Mountain Trekking Secrets You’ve Probably Never Read Before
Surviving a major operation changes you. You learn to embrace your mortality, and view life in a new and positive light—especially if the odds weren’t in your favor. Being given another chance to live means you still can do the things you’ve always wanted to… Perhaps one of those is to go camping at the peak of a mountain.
Nature is always therapeutic and mountain trekking allows you to take in as much of it as you can. It is undertaking a long journey on foot in areas where there usually are no means of transport available. Climbing long and snowy or rocky slopes is a tedious task. It is necessary to start with a slow and rhythmic pace that can be sustained for a long time. But what if you’re a cardiac bypass survivor?
This blog is about how mountain trekking after a cardiac bypass is a huge game changer. Climbing elevated areas is already a challenge, but if you’ve gone through cardiac bypass surgery, that means your blood is redirected around the area of blocked artery. That serves as remedy to your blood flow. After achieving cardiac rehabilitation, take note that certain observations remain to be pertinent:
Doing a vigorous exercise can be risky. If you have, or suspect having a coronary disease, you should do an exercise testing prior to the trek so you can determine your risk status. As in all phases of mountain trekking, accurate judgment is important; the length of the climb, the weather, the effect of the sun’s heat on any mountain type, and the potential danger must all be considered. And if you’ve figured out what you should bring, this blog has a few tips to help you be on your best for the trek. Read on for some information about mountain trekking that you need to know.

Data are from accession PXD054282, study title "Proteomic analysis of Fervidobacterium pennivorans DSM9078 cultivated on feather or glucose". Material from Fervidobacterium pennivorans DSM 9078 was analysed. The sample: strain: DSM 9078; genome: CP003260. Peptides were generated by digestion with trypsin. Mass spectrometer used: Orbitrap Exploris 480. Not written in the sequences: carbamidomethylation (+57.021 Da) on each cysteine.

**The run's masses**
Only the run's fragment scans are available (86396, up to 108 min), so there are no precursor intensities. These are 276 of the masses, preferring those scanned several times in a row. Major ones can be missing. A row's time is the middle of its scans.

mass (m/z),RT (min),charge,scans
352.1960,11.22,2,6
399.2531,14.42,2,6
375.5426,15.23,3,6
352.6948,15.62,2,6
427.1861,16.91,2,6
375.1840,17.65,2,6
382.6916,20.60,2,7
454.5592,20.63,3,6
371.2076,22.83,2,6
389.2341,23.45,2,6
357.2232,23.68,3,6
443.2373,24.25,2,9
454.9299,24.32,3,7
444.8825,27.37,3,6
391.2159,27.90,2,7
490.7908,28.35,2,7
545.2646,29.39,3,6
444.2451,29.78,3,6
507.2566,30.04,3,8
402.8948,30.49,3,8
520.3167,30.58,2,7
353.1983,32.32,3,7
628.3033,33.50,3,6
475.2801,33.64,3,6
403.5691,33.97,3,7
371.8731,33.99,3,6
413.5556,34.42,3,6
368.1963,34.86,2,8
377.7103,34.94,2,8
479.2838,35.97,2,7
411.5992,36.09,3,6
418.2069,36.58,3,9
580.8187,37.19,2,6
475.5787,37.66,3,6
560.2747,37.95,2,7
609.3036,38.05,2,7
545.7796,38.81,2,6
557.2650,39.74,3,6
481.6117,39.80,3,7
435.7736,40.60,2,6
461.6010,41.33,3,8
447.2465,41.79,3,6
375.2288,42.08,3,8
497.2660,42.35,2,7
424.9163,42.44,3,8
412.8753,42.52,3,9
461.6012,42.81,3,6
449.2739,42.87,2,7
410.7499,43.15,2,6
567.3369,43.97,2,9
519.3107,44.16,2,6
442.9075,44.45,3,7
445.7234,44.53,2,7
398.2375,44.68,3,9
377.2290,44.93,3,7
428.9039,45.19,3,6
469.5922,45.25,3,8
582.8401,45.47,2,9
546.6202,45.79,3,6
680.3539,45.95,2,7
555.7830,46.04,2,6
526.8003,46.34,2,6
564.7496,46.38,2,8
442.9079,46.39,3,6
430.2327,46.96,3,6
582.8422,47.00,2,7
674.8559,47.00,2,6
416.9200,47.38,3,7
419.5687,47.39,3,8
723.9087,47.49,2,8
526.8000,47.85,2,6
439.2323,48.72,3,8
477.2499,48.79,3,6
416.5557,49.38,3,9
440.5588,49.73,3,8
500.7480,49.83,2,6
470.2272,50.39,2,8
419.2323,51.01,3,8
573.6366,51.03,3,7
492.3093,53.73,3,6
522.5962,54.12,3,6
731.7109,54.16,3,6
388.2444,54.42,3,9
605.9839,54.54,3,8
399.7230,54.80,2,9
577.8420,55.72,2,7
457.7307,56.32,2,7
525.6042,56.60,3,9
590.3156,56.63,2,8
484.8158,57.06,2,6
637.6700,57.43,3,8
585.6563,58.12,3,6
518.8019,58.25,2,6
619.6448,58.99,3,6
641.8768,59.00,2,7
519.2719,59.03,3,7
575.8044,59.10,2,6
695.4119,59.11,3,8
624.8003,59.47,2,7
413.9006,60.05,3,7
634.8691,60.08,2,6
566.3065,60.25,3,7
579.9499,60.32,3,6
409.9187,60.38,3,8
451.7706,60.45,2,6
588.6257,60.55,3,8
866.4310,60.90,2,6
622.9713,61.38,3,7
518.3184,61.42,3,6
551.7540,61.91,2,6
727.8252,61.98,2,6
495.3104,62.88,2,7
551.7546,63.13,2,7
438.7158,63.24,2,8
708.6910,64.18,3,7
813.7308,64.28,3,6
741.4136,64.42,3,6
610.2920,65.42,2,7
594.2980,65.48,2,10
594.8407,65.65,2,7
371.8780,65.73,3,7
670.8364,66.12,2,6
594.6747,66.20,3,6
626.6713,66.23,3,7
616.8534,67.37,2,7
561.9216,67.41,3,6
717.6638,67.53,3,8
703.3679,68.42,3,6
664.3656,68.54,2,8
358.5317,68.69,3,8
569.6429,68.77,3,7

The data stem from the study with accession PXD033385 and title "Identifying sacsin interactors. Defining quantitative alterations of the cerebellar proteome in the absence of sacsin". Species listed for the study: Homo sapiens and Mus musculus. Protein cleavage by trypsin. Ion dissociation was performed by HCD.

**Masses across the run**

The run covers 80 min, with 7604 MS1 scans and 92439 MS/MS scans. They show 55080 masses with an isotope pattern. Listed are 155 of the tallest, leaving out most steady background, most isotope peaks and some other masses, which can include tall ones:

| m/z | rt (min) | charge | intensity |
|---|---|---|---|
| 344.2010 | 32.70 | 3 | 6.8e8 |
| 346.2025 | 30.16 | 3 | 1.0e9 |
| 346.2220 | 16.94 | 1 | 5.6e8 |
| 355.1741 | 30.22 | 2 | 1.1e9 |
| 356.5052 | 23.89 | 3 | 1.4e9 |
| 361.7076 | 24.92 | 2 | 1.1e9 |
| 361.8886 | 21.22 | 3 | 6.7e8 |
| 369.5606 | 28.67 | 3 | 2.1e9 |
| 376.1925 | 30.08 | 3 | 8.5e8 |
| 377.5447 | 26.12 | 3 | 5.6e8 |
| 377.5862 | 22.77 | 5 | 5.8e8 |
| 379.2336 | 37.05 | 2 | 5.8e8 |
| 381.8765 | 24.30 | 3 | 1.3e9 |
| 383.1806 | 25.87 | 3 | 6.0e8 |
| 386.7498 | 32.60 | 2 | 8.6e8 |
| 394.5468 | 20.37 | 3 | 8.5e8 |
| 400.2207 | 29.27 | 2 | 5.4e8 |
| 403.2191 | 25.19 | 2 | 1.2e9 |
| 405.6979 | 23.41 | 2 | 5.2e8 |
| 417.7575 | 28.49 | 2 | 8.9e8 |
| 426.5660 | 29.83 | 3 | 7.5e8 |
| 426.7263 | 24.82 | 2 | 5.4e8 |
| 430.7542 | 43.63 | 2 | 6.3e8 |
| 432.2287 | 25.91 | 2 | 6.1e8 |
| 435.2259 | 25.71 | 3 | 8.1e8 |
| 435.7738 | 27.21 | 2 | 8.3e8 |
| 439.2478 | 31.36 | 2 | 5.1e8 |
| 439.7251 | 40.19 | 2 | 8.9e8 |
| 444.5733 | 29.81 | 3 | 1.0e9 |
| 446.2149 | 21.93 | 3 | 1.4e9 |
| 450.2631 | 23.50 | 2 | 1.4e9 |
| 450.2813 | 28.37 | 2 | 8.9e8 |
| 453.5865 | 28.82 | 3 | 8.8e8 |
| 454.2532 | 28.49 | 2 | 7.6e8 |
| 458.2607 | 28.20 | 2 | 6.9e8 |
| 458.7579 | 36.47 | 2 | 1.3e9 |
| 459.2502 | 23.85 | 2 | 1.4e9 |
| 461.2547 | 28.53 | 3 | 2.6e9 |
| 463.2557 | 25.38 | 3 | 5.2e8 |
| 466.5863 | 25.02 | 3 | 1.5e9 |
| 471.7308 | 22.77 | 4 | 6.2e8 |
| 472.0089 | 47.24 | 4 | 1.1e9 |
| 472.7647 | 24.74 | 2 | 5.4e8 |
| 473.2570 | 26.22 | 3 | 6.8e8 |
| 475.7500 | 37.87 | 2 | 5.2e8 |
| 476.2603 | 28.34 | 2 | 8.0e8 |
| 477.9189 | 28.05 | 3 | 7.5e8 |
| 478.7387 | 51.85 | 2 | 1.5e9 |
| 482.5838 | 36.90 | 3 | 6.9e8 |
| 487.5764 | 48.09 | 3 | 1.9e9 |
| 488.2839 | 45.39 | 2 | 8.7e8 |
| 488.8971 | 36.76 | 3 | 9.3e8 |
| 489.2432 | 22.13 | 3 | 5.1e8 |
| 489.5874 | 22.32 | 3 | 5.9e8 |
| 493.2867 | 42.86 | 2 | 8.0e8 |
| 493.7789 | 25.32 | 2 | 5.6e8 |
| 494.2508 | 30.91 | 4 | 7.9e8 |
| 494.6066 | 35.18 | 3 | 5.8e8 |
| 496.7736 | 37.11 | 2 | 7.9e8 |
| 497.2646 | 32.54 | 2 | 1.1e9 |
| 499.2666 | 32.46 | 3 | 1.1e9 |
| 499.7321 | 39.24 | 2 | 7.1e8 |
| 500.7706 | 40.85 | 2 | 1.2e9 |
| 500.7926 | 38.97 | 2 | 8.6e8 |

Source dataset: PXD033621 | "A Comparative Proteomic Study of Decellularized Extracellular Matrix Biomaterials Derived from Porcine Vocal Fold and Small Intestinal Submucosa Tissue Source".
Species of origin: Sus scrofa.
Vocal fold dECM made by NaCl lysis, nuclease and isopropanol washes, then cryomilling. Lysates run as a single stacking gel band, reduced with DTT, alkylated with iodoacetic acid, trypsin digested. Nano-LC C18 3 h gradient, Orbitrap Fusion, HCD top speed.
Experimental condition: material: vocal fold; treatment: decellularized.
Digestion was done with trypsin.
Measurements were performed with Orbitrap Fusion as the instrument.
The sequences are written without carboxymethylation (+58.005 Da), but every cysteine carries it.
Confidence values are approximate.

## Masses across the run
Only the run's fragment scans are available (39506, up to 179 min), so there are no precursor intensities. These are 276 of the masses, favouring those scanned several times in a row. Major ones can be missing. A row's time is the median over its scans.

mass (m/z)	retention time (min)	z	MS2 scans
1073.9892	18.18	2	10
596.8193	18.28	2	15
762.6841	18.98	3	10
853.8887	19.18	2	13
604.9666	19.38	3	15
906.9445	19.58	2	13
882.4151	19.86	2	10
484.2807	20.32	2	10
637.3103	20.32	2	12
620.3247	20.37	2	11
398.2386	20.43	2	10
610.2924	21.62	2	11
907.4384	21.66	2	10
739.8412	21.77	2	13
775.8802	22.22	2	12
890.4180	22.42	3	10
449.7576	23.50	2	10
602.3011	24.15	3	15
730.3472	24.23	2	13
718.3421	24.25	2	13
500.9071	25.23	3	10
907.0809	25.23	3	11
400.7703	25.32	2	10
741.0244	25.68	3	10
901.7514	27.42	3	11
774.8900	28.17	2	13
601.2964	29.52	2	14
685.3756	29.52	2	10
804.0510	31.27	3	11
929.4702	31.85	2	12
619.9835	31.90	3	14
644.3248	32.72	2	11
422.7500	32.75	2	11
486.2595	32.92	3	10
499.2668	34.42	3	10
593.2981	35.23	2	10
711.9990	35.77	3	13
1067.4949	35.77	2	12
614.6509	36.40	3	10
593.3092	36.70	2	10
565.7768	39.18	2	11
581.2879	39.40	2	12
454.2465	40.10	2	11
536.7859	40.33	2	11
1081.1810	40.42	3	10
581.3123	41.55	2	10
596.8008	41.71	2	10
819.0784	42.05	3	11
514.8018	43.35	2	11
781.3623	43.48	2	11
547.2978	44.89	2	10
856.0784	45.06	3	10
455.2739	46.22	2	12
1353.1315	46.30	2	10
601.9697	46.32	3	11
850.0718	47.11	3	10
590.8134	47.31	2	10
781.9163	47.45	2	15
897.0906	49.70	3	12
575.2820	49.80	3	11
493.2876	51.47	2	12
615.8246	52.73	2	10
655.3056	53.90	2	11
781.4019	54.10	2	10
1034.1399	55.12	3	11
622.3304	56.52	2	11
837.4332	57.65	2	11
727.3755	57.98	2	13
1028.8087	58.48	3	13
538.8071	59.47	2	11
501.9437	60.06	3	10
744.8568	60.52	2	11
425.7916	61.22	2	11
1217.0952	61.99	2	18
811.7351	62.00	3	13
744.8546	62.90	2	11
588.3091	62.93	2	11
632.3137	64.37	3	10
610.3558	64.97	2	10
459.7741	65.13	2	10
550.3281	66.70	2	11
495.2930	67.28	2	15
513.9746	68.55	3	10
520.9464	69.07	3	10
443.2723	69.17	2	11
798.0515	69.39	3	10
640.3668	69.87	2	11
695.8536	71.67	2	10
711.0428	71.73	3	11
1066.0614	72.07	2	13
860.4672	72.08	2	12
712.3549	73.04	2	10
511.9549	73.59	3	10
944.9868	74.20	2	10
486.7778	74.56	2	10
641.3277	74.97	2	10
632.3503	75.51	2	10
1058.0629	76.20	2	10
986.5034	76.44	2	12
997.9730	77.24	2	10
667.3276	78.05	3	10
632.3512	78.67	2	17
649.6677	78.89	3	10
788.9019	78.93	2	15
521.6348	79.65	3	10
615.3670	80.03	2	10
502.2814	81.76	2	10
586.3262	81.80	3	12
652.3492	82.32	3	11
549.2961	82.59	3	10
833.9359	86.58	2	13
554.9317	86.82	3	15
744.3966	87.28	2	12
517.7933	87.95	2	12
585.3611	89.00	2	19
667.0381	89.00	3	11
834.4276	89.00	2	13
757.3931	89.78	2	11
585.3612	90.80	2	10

One could say that hiking was developed as an outdoor activity during the Stone Age, half a million years ago, just around the time mankind learned how to stand upright and walk. Hiking and walking were once means of hunting and surviving, but today, they’re for fun and recreation.
Mountain trekking history stretches back to the year 1760 when HoraceBénédict de Saussure, on his first visit to Chamonix, viewed Mont Blanc (at 15,771 feet, the tallest peak in Europe) and determined that he would climb to the top of it. Being unable to, he decided to offer prize money for the first ascent of Mont Blanc. It was not until 1786, more than 25 years later, that his money was claimed by a Chamonix doctor, Michel-Gabriel Paccard, and his porter, Jacques Balmat.
That was over 200 years ago. Since then, hiking accomplishments just got grander, such as the first ascents on mountains like the K2, McKinley, and Everest.